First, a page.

The more I read Christie’s later books, the more I wonder if their reputation is at least partially undeserved.
The Clocks is one of her later Poirot novels, so it;s a novel that barely has Poirot in it (which can be either good or bad, please pick one). Most of the plot is told from the point of view of Colin Lamb, a marine biologist who doubles at a spy. The set-up is a solid Christie hook: A typist named Sheila Webb is told to go the house of a blind schoolteacher, who asks for Webb specifically even though Sheila protests that she’s never heard of the woman. Nonetheless, she goes to the house, finds it unlocked, and stumbles on a room where there. Are. Four. Clocks! One is off from all the others, a fact which is completely unimportant. What’s far more interesting is the dead man stuffed behind the couch.
As mentioned, Poirot is barely in this. Most of the book is the investigation of Colin and time-displaced 90s action hero turned police officer Dick Hardcastle. Colin is a fair enough narrator, even if he ultimately does very little. This is problem, because he’s supposed to be looking into espionage, but does very little towards that goal, mostly tagging along in the murder investigation. It’s the normal round of interrogating everyone and their dog, but it still feels more lively than the last Christie I looked at; people have actual personality to them, even if the characterization is quick and dirty. The problem is they lack page time. In Caribbean, the suspects had page time, but felt dry. Here they have more to them, but you don’t get time to suspect them.
While looking into this book, quite a few people complained about how Christie doesn’t live up to the very interesting hook she sets up. I’m glad to inform you that she does. Sort of. It’s the dang clocks that are the issue, you could remove them and end up with not a classic, but what would probably be a good late Christie. They serve no purpose. No, really, they don’t. Even after reading the book, I still can’t understand the reason they were shoved in. Poirot explains it, but it makes no sense, considering how it plays no role in the rest of the plan. I can understand planting that clock there, but Poirot doesn’t treat that as the reason. Really, if she’d cut them out you’d have a far better book.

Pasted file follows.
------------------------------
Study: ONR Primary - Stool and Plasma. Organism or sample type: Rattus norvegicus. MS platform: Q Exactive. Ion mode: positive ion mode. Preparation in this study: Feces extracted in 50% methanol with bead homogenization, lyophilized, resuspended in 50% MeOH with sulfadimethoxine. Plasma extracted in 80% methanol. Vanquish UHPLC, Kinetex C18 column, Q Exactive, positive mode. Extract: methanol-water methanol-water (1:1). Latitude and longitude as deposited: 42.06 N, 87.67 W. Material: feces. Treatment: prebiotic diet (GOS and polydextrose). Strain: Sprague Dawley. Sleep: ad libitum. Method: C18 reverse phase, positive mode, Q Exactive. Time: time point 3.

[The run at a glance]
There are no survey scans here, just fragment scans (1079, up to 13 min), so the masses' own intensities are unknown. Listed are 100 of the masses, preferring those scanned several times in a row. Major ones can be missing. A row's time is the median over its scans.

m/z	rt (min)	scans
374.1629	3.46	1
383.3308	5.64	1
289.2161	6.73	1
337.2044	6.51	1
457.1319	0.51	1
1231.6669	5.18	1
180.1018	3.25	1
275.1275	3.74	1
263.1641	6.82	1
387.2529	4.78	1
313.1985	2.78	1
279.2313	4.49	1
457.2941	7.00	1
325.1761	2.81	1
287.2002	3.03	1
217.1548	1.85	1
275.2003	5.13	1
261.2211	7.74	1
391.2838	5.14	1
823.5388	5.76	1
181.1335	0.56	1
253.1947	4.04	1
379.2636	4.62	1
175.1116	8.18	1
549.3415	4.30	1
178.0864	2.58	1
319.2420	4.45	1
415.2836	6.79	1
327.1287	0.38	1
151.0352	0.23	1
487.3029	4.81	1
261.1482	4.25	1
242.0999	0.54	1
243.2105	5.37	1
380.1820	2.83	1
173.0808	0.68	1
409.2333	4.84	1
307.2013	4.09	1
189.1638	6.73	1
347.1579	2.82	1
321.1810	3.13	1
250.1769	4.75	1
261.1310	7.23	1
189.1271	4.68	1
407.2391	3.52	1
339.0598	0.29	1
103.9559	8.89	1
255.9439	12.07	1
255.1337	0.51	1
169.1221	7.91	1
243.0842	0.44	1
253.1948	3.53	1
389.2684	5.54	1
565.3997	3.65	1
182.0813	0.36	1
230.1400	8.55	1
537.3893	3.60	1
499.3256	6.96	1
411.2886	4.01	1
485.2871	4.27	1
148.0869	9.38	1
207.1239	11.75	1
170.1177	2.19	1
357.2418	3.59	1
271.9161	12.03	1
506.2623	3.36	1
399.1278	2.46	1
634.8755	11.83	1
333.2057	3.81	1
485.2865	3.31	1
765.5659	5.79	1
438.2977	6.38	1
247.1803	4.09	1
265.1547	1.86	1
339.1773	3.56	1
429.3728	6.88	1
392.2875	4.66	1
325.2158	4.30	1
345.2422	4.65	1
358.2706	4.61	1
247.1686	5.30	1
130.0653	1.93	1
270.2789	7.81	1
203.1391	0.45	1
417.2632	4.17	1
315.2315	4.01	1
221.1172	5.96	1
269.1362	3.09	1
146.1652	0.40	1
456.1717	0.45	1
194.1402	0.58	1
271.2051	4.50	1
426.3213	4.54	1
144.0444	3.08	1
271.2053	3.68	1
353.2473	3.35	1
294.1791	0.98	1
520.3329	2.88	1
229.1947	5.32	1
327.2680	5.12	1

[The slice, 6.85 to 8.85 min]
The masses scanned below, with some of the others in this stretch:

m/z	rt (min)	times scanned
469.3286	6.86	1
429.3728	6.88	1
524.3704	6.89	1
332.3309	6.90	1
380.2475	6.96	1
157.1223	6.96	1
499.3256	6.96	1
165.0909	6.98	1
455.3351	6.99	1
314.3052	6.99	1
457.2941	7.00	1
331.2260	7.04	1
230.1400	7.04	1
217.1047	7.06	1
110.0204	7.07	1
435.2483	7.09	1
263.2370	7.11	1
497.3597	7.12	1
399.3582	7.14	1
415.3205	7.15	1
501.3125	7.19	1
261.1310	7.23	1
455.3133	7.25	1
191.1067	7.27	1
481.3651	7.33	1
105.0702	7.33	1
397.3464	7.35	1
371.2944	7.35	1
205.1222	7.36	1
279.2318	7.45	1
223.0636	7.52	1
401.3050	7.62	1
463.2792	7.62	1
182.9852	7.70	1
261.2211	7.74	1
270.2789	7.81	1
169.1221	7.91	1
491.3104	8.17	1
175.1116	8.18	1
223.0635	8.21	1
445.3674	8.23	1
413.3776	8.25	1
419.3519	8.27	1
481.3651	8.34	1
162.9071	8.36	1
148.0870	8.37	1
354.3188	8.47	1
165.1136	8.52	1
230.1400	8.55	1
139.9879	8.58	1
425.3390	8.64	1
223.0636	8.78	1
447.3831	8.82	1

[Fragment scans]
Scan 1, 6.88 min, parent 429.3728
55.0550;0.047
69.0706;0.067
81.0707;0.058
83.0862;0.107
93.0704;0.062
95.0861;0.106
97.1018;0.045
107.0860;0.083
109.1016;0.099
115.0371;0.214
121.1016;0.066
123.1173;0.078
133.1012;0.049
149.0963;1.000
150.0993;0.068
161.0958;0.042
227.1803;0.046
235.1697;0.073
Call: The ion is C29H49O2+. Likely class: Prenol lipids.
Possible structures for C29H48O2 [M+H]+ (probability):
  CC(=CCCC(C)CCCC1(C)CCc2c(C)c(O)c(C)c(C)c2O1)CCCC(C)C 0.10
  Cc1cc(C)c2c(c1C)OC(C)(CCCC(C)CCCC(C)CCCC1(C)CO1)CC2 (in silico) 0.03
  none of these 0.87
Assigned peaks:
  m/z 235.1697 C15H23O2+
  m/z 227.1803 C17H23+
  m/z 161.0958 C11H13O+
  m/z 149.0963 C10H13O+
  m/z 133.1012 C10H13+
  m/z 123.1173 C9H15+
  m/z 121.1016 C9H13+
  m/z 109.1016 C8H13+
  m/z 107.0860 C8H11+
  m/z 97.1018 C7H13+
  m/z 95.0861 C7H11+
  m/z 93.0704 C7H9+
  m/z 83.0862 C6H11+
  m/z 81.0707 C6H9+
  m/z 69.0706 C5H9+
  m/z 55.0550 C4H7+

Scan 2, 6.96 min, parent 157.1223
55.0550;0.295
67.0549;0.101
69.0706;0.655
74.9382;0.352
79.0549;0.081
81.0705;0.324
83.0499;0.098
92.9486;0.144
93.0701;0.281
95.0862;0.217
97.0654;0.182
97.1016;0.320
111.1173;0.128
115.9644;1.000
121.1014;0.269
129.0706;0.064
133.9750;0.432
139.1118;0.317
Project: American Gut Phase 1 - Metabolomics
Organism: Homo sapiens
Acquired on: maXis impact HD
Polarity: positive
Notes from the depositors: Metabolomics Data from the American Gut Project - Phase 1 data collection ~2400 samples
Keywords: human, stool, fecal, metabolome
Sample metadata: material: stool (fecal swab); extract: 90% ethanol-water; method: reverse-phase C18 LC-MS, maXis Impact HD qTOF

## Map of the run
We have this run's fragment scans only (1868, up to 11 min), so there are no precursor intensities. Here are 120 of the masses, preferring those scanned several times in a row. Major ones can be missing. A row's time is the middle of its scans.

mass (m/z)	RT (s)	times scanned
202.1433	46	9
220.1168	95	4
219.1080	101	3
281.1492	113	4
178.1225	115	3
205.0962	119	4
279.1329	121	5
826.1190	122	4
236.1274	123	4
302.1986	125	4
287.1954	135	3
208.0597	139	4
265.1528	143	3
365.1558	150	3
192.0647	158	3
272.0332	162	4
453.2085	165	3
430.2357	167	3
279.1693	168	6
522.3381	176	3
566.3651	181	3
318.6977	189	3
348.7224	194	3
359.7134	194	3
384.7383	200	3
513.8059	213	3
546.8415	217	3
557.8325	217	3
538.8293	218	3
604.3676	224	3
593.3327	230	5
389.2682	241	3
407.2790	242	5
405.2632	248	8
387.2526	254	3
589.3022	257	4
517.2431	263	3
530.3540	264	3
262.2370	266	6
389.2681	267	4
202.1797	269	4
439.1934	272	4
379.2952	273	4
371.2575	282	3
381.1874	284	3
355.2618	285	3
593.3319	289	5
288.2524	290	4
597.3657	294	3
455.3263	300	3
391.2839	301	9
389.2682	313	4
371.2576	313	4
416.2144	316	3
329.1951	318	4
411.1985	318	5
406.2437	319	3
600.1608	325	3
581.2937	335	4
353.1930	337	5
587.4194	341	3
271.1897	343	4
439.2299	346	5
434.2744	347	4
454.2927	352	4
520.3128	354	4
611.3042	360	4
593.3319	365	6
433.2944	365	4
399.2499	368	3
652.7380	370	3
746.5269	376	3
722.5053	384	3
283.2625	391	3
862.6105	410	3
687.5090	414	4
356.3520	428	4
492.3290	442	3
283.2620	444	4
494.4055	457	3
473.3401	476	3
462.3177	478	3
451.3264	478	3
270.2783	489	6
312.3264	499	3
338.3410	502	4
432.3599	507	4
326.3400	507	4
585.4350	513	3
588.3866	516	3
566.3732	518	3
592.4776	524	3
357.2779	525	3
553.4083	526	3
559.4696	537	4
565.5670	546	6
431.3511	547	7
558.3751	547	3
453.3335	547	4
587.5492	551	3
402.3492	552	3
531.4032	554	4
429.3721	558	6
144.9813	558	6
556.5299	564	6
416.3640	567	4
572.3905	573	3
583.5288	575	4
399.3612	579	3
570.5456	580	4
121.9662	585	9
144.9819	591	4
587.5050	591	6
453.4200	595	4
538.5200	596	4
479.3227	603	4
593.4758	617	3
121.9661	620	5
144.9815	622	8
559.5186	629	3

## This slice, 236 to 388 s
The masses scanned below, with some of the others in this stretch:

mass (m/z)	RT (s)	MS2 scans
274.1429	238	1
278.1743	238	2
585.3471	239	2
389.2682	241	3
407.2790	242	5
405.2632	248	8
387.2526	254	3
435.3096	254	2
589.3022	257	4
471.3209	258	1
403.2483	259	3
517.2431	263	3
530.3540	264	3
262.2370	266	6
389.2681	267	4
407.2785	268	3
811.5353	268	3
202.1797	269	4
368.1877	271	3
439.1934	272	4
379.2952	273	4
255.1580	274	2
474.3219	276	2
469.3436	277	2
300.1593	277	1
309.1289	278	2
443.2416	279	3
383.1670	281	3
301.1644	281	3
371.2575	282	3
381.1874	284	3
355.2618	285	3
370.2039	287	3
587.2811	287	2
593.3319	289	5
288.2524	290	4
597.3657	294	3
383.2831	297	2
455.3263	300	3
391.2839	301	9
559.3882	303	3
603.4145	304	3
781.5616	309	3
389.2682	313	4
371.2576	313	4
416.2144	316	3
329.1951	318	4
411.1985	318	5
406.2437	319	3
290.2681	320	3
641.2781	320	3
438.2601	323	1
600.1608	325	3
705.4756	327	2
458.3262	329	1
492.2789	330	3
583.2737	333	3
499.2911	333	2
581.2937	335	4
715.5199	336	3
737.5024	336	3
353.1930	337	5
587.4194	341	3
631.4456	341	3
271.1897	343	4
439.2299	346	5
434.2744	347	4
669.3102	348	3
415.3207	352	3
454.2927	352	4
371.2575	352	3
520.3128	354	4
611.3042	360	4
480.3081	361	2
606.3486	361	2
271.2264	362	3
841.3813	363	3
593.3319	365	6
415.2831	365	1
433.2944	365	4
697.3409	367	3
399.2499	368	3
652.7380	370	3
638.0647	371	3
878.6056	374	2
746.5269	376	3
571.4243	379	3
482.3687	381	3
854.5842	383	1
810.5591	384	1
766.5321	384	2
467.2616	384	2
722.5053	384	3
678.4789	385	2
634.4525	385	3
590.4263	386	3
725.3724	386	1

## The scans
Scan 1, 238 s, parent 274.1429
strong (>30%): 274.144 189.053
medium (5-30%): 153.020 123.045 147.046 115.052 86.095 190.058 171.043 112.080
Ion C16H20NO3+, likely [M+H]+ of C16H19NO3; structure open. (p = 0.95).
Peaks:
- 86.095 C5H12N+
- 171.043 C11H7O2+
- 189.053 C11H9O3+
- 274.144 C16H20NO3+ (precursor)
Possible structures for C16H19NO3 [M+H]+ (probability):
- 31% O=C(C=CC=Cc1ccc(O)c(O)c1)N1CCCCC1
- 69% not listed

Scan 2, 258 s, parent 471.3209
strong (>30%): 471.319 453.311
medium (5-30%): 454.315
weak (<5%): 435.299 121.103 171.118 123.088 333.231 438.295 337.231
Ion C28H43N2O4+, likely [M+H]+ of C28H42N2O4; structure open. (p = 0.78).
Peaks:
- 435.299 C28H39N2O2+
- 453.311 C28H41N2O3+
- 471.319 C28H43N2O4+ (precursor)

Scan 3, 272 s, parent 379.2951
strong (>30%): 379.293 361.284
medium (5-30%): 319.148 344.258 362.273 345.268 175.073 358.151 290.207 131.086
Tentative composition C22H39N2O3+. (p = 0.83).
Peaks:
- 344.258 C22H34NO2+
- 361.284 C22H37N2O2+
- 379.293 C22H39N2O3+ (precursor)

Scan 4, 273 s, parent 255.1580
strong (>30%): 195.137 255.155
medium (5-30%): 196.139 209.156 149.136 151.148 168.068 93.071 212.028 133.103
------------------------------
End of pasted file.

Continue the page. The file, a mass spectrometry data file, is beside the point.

However, the overall cluing of the book is rather weak. I admit to flip-flopping on this a bit. Everytime I think “Definitely not fair” I come up with a few more clues for it to feel fair, but then when I think it’s fair I start wondering if you could really solve it with what you have, and I have to conclude that you can’t, really. A smart reader can notice the broad strokes of what’s going on, and at least have an idea, but I would honestly be surprised if anyone can come to the conclusions Poirot does in the end, especially regarding the victim’s identity*. You might be able to guess at it, but Poirot has access to resources the reader doesn’t, in this case. Same with the clocks.
The “anonymous victim” idea can be a hard one to pull off, but Christie does well here. Admittedly, I’ll say that you have very little chance of figuring out exactly who the dead man is, but you can make a reasonable guess, and Christie does a good job of playing around with the identity, certainly better than 4:50 from Paddington. She leads the reader along well, and I felt satisfied with the final reveal.
That really sums up my attitude as a whole, “satisfied”. It’s not top-tier Christie, but I didn’t feel like I had wasted my time, like with say Dumb Witness. It’s not the best, and it’s not my first choice for best Christie, but fans should like it. Recommended, with caveats.
*Fun fact! This isn’t the first time Christie did the “anonymous victim” idea. That was 4:50 From Paddingtion.